Even with the deepest experience, the change within us is gradual until we fully understood and accept it. Experiencing something once isn't enough. Gurudeva distinguishes between devotion and emotion. There are many experiences deeper than light and sound. We end up in Satchidananda which is compared to inner space.
Master Course Trilogy, Merging with Siva, Lesson 339.
Good morning everyone.
Reading this morning from Merging with Siva, Lesson 339.
It's a little deep but I think there's something in it that we can all, all relate to.
"After his first nirvikalpa samadhi, the renunciate's concentration and his practice of concentration should be easier. His first step in practicing samadhi would be to concentrate upon one physical object, that is if he cannot see his inner light. And if his mind is confused, he won't be able to see the inner light, like before he went into his first samadhi. Only after he has gone into samadhi many, many, many times, where his whole body becomes filled with light, will he then see his inner light all the time, twenty-four hours a day. But at first he won't. He will have his first breakthrough, but he won't see the light all the time."
I think the general principle here, broadened is the idea that experiencing something once isn't enough. That's what it's telling us that, in this case it's talking about nirvikalpa samadhi, but any inner experience, we have an inner experience once, no matter how profound, it doesn't totally transform us. It's not like being struck by lightening or something where we just have to have one experience once and then we're totally a different person cause of one experience one. It's a gradual process as Gurudeva's pointing out. Even with the deepest experiences the change within us is gradual; it's not instantaneous or happening within a couple of months.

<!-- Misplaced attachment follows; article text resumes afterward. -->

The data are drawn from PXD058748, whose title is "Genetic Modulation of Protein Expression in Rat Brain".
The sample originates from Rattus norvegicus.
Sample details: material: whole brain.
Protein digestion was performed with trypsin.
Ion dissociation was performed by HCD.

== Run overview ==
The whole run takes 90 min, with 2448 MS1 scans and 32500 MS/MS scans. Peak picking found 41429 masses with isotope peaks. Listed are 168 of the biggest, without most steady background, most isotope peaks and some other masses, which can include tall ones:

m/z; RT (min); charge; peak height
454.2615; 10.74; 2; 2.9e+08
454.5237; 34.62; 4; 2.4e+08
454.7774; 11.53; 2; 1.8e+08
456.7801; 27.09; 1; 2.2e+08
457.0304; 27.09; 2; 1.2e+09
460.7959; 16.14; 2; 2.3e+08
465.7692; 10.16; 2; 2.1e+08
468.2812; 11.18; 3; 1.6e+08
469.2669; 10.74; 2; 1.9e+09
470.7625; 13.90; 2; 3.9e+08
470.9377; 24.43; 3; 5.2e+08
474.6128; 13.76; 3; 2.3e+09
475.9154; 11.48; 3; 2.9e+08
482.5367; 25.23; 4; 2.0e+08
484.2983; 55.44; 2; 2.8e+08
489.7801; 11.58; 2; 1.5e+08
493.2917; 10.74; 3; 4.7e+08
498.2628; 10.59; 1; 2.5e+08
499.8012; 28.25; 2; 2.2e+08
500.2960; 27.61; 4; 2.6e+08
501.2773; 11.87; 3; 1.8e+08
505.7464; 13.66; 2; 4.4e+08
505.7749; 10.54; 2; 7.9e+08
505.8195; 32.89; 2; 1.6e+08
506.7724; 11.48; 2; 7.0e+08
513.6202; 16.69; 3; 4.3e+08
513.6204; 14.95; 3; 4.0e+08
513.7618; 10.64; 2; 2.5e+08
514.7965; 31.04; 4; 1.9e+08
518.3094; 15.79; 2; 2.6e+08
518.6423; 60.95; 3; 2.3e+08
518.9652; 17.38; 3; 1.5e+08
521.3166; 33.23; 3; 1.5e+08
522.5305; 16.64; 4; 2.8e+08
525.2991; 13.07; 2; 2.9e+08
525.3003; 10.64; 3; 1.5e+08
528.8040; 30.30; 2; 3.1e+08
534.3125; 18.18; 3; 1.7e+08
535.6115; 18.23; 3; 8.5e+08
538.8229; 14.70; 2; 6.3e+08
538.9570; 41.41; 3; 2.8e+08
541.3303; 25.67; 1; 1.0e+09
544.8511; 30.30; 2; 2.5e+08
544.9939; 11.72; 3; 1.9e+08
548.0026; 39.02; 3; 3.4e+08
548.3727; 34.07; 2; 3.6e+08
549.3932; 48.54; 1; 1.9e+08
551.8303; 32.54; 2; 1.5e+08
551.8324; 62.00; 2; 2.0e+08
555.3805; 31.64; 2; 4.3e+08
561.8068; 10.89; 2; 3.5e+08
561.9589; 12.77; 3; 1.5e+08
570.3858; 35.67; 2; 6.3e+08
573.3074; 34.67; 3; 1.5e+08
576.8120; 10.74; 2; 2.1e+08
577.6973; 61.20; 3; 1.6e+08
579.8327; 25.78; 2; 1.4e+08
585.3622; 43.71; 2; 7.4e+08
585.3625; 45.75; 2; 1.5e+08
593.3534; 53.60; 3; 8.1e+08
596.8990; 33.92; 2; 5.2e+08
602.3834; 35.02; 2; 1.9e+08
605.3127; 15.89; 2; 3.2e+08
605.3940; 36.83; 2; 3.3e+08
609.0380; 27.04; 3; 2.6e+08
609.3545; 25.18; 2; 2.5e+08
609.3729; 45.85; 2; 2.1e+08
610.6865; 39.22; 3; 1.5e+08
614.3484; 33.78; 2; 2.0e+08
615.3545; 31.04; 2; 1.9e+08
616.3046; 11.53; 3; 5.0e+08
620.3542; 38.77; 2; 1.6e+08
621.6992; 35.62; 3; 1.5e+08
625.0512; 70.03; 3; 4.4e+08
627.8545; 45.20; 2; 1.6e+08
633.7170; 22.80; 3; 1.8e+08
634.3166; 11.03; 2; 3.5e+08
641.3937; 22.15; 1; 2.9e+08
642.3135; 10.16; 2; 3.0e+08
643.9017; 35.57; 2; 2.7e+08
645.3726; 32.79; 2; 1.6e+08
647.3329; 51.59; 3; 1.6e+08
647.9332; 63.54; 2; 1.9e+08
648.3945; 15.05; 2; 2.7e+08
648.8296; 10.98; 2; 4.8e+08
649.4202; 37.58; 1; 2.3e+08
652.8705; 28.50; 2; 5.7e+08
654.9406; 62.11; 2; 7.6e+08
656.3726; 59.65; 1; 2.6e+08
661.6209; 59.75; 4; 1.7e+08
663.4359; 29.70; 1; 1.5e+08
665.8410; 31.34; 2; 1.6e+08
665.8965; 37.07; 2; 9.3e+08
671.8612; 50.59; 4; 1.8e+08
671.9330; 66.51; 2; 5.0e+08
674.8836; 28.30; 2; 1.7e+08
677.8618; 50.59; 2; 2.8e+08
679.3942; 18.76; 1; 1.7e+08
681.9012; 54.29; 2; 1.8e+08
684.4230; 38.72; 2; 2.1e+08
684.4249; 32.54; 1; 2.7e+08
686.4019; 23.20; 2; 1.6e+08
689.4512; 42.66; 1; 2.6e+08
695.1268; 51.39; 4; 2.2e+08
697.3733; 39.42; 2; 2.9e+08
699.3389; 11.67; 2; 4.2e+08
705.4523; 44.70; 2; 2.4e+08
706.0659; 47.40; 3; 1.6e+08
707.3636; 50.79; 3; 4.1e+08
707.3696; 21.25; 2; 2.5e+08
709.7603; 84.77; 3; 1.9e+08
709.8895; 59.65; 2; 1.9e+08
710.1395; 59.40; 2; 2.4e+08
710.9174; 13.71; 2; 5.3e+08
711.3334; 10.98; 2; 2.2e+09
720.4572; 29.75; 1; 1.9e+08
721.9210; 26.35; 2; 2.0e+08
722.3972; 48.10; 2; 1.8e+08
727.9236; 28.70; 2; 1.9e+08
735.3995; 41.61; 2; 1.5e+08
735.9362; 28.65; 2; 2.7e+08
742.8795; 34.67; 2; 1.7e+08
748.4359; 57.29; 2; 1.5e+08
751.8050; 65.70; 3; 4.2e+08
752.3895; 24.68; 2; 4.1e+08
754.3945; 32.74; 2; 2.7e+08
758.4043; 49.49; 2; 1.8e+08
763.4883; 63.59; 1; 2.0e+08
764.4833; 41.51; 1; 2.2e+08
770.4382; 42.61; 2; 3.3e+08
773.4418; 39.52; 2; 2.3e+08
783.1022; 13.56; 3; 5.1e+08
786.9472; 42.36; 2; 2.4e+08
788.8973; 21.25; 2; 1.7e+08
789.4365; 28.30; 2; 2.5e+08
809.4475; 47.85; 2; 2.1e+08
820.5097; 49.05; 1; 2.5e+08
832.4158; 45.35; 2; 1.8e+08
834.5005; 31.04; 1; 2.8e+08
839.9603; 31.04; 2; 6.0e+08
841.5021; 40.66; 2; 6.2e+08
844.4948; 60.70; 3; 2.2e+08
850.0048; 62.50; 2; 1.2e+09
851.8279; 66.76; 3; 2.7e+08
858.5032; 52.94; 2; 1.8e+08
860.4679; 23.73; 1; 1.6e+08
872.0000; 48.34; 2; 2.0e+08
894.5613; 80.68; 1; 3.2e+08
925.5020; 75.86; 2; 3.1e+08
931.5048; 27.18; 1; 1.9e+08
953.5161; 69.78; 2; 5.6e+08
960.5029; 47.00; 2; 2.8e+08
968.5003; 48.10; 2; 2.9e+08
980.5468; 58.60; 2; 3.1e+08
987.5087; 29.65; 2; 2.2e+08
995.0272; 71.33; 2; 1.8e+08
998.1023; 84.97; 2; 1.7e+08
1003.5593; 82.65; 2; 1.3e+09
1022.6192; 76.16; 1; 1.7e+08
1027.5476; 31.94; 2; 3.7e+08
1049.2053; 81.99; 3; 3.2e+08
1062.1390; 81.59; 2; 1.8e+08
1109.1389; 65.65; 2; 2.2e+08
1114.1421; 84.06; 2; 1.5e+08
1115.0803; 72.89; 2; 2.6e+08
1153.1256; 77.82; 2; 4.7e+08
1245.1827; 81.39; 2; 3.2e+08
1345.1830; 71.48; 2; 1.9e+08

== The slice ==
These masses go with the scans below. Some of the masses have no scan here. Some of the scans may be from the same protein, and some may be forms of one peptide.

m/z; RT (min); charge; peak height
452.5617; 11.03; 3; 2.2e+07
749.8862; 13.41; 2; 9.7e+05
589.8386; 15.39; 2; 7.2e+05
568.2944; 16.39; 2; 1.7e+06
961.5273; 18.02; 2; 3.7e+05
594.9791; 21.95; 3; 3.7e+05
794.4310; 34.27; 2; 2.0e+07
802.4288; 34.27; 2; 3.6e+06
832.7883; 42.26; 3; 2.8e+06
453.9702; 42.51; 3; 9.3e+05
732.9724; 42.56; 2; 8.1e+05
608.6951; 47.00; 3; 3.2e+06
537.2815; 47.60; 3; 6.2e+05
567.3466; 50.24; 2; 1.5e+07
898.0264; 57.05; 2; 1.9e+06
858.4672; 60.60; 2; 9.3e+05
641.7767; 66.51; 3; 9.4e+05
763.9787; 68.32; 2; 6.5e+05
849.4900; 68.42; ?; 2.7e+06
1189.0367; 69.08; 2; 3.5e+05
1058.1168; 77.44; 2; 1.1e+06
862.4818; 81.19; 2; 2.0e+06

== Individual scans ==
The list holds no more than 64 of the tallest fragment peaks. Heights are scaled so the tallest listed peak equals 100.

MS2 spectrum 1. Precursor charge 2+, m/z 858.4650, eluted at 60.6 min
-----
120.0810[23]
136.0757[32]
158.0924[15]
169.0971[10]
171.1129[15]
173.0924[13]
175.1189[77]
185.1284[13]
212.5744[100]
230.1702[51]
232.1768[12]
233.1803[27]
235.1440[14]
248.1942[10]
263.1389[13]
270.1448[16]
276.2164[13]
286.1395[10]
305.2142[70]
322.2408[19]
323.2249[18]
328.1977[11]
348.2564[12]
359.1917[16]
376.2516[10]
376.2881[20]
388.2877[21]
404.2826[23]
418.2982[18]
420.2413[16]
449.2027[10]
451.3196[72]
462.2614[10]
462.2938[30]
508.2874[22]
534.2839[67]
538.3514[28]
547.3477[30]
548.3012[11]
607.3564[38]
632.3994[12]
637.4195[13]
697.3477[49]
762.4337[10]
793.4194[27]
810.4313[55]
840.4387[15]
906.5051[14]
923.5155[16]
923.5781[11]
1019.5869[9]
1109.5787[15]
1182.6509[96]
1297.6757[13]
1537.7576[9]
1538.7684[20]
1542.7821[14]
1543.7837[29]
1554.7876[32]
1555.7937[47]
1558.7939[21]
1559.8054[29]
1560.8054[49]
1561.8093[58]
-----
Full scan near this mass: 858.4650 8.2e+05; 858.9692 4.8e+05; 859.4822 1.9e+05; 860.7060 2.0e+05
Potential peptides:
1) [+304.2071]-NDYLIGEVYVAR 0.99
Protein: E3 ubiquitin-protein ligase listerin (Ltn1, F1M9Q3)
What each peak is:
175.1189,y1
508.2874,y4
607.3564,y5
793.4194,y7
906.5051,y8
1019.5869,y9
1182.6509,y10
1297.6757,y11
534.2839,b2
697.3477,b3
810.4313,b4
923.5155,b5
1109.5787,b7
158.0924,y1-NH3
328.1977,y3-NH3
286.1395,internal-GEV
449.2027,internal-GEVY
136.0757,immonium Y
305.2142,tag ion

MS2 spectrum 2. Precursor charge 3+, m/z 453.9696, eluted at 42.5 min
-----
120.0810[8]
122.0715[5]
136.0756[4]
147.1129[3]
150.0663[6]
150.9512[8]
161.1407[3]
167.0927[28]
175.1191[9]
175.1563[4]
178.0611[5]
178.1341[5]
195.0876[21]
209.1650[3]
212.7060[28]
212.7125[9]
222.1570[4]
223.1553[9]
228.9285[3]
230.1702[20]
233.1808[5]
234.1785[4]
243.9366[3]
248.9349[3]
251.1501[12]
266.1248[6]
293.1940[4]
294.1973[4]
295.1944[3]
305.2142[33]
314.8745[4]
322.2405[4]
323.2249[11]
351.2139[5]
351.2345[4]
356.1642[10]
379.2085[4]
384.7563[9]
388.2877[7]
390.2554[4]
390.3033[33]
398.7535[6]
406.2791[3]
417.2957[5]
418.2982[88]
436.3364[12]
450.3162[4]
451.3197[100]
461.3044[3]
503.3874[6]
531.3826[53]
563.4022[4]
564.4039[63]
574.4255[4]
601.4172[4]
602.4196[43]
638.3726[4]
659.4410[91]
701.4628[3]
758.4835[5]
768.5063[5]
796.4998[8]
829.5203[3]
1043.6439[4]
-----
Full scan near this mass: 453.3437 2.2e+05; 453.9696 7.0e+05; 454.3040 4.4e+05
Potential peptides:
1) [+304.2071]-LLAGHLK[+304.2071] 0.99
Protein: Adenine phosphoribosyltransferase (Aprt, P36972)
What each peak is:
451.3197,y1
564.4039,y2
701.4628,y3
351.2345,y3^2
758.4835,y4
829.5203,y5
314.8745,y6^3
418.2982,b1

"If he doesn't see the inner light, he must concentrate, get his mind quiet, write down his confessions and understand the different experiences he has gone through, in the very same way he has been taught in his beginning study. Then, finally, when his inner light--which he will soon begin to find right at the top of the head--comes into prominence, he must turn his concentration onto that..."
One of the consequences of having inner experiences is those experiences we've had in the past, that we haven't totally resolved, become more apparent. So that can be unpleasant shall we say. To all of a sudden remember something that happened many years ago that's unresolved then it... Why does it come up now? Because we had some deep inner experiences and we're more aware of it's presence. And as Gurudeva says: We need to understand them. Understand the different experiences we have gone through. Well experiences are there so we gain new understandings and until something is fully understood and accepted then it can pop up and be a distraction or a blockage to seeing our inner light.